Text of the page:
“The camera dollies into a grungy apartment and the audience sees a buxom blond on a large couch”.

Instead, try to be more descriptive in a fictional sense:

“The apartment is grungy, but a buxom blond sits alone on a massive couch”

You are ideally painting your film with words in the reader’s mind, rather than creating a report on your screenplay like you would for school. Just remember, the writing phase of film production should mirror the goals of what you want to accomplish with the film. And, (hopefully) what you want for the film is to immediately engage and entice your viewer so they get lured into your story and allow themselves to be immersed in your world. Same is true with your treatment and you’ll ideally have the same effect on even a jaded reader. If you can make them just be interested in the story rather than thinking about the fact that they’re doing their job, you’re on the right path.

The active voice and being too “wordy”

Keeping the writing active and concise can be tough, especially for new writers. Just be sure you watch for things like “He walked to the door, but he hesitated while he went” as, that is way too wordy AND in the past tense. Consider “He goes to the door hesitantly” as an alternative and hopefully you can see the difference in both means of conveyance and keeping the voice “active”. It can be easy to slip up if you’re not careful, but writing a treatment is the time you want to be extra careful! Always remember who that reader is.

The draft treatment

The longer version of the film treatment usually comes after a production company is taking on your script. It will have the same basic elements as the treatment you submitted or handed out during your pitch. If you worked on a long form that got paired down, now is the time to “reinflate” it and put some of that detail that got cut out back in. The beauty of writing this way is that the act of pairing down the work can really fuel the creative process in filling in the gaps, plus, you will have really boiled the story down to the lean and mean essentials. Giving your new readers, which will probably be executives at the production company, the lean mean details in an expanded and more involved capacity will be far better than handing in a long meandering draft treatment.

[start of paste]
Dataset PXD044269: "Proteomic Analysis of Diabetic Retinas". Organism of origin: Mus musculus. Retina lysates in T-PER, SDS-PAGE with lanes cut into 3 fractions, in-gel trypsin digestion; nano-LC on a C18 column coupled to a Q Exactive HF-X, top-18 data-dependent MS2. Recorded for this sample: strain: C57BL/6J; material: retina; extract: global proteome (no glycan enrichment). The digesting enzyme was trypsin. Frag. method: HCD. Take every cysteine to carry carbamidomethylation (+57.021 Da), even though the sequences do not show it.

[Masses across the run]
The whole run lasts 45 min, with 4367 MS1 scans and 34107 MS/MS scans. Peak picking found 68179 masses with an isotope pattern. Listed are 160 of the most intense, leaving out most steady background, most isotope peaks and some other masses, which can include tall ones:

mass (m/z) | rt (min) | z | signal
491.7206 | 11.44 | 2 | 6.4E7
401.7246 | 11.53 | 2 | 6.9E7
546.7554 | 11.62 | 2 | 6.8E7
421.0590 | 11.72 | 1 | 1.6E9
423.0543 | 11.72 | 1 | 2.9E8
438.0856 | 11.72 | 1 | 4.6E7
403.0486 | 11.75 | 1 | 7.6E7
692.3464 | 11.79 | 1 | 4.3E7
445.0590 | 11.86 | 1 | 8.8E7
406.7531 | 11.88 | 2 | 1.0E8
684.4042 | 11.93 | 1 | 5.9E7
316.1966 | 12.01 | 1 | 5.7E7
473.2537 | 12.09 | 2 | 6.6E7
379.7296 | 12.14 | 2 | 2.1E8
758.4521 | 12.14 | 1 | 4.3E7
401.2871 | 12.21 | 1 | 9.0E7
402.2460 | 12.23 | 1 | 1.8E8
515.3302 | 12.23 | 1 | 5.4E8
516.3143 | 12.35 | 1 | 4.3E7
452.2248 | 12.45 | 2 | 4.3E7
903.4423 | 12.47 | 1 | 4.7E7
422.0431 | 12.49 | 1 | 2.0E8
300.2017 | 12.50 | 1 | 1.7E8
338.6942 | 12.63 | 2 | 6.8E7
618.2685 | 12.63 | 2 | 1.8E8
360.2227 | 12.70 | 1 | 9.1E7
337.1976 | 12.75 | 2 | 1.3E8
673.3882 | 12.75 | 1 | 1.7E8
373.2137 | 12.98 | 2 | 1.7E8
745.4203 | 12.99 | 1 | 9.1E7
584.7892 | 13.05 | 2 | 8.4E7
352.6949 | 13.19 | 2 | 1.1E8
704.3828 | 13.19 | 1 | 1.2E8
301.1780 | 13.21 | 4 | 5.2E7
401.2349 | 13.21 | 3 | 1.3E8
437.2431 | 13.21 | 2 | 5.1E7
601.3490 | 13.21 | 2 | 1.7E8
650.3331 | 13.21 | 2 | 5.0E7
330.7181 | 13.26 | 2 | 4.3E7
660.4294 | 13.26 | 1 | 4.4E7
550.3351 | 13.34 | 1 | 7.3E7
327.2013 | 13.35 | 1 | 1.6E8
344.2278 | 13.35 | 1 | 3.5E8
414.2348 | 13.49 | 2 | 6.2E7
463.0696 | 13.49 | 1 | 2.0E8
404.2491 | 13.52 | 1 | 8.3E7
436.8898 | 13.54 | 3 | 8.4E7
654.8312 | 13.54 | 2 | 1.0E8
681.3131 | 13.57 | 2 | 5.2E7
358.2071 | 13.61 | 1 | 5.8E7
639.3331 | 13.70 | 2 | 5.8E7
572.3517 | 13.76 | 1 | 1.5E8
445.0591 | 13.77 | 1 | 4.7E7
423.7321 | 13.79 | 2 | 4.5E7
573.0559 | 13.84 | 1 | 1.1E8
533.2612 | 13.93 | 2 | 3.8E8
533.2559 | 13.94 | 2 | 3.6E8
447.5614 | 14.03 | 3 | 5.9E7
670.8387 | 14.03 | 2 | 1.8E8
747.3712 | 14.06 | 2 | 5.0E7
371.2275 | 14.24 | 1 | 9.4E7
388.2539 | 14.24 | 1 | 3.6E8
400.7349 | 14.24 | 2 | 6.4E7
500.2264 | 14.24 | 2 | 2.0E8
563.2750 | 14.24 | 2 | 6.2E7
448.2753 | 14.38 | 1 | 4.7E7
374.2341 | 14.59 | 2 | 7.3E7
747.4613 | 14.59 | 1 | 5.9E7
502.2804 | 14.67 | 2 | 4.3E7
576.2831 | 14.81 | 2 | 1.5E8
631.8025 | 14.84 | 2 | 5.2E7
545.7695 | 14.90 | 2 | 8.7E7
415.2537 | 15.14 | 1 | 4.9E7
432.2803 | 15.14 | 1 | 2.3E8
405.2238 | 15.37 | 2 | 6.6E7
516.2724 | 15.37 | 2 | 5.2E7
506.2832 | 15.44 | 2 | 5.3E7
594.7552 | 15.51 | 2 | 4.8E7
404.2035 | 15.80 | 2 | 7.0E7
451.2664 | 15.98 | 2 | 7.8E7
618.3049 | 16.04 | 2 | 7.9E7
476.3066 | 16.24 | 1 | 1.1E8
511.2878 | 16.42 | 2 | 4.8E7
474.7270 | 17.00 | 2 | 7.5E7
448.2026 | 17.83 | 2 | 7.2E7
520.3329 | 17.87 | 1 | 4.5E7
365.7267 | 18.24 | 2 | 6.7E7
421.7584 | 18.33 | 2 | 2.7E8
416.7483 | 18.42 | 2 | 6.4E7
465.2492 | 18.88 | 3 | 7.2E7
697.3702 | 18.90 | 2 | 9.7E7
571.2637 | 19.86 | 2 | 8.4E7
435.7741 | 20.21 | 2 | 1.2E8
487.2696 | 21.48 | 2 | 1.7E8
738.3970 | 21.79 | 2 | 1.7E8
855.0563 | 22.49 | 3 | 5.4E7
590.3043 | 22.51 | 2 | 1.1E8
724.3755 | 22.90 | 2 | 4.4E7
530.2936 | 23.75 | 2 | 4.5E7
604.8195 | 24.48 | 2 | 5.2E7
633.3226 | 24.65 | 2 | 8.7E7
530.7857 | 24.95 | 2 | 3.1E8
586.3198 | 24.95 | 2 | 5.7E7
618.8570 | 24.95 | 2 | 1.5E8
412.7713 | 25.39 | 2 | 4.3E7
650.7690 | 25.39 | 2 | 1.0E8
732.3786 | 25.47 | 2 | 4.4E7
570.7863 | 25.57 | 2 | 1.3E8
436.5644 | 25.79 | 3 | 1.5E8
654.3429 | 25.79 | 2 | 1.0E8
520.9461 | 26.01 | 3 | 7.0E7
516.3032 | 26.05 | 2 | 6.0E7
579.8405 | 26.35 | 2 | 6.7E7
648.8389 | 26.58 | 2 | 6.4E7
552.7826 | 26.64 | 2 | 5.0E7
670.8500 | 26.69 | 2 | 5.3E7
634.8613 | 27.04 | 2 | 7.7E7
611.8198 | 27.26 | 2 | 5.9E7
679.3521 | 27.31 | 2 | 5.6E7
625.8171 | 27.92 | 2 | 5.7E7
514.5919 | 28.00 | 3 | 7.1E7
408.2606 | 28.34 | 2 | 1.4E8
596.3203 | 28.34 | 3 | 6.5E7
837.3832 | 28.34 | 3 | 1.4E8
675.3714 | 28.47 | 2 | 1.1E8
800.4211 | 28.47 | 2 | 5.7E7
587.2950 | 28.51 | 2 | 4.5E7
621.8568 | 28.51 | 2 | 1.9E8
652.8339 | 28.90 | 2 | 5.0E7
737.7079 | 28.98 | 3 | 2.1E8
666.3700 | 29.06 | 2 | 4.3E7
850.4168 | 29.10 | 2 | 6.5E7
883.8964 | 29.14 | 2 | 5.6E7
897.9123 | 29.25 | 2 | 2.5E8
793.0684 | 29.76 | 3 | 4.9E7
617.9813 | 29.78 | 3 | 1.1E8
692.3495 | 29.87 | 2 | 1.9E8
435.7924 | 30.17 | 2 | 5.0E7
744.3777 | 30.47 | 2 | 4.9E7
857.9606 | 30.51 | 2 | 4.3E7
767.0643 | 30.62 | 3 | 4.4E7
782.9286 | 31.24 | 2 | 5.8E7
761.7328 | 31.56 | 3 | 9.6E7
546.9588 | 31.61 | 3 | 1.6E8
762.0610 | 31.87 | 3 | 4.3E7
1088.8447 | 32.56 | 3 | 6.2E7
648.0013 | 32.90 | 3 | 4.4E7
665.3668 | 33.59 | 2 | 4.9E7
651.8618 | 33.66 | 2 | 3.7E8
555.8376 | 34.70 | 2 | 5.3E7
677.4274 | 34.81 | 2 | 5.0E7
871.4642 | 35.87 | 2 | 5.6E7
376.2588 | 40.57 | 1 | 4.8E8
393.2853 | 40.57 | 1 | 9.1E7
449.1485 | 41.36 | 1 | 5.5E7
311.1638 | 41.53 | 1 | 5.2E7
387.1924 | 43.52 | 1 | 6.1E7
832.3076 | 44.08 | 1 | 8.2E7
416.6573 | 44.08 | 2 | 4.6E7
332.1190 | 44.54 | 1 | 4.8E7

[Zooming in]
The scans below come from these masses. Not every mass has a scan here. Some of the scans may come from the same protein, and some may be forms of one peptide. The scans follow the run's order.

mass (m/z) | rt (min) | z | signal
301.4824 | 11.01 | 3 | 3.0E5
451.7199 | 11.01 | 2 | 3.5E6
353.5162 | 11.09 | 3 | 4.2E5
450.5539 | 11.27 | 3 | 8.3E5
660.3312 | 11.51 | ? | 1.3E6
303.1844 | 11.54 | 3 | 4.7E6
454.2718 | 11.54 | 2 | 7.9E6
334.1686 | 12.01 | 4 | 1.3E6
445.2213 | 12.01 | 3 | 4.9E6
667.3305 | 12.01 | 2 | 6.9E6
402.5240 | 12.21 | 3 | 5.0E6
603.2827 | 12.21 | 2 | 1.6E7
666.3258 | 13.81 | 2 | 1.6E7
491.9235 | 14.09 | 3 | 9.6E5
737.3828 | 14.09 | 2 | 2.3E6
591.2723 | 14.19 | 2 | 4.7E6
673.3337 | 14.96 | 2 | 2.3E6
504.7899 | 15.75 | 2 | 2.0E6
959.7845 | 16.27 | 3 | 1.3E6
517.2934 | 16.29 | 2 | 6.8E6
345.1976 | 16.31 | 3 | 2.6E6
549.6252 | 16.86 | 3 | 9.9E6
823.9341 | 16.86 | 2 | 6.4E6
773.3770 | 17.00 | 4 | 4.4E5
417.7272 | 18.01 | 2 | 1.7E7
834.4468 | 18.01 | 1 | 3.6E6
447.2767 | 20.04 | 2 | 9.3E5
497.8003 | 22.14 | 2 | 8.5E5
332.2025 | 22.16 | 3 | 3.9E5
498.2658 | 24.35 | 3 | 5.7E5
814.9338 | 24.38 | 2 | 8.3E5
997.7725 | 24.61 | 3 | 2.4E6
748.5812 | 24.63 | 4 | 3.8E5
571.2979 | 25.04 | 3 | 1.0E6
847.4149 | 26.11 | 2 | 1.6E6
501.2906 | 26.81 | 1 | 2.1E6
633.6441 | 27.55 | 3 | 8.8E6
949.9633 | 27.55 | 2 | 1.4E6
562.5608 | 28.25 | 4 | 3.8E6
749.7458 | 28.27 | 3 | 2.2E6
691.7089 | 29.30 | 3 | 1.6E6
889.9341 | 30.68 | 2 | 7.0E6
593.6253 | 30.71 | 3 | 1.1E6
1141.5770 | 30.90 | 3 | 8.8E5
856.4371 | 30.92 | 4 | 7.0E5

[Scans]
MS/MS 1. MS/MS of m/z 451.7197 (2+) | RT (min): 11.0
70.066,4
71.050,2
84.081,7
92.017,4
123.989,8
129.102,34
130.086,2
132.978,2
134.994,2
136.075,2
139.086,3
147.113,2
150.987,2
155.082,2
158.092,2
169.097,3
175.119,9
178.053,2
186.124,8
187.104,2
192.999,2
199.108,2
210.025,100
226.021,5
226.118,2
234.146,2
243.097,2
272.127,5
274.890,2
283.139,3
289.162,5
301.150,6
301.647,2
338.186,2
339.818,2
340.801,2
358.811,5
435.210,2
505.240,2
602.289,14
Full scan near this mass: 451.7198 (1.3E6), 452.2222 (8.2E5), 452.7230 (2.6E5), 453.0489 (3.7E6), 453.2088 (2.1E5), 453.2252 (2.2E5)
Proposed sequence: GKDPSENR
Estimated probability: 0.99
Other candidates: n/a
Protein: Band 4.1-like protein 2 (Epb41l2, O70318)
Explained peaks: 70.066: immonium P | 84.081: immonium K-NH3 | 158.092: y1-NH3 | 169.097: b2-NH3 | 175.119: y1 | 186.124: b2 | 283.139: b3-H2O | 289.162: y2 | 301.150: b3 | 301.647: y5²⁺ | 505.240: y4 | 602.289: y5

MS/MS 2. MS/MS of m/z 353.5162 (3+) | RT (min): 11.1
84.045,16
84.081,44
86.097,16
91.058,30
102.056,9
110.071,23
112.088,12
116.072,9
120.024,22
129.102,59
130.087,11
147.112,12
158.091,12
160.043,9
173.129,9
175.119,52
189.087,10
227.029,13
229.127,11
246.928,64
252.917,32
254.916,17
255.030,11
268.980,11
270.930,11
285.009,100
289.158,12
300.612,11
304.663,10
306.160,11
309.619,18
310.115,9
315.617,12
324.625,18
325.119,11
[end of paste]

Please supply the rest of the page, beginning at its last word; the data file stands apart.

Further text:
There are no rules on how long the draft treatment should be, but as a general rule, you will want to convey a pretty good sense of the film and you might even start incorporating some dialogue at this point to really get the reader involved. But, keep it short, you still want this to be more “readable” than just an elongated screenplay.

Breaking the film treatment down

So, the essence of writing a film treatment is that you take your time to really narrow down your story into a tight concise form. It’s actually better to write the longer film treatment using the presentation treatment as a base. Be sure to give it to at least a few people you trust before you start sending it out and watch them read it. You can learn a lot just by seeing their reactions. Ideally, you’ll ask a few pertinant questions to make sure they didn’t start skimming through, which would be a strong indicator that your treatment has gotten boring in the middle somewhere.

Just remember, it’s a creative process and it can take some practice and time to get right, but it’s time well spend if it actually helps you get past the disgruntled gatekeeper known as a reader.

Hope this helps!

D.W.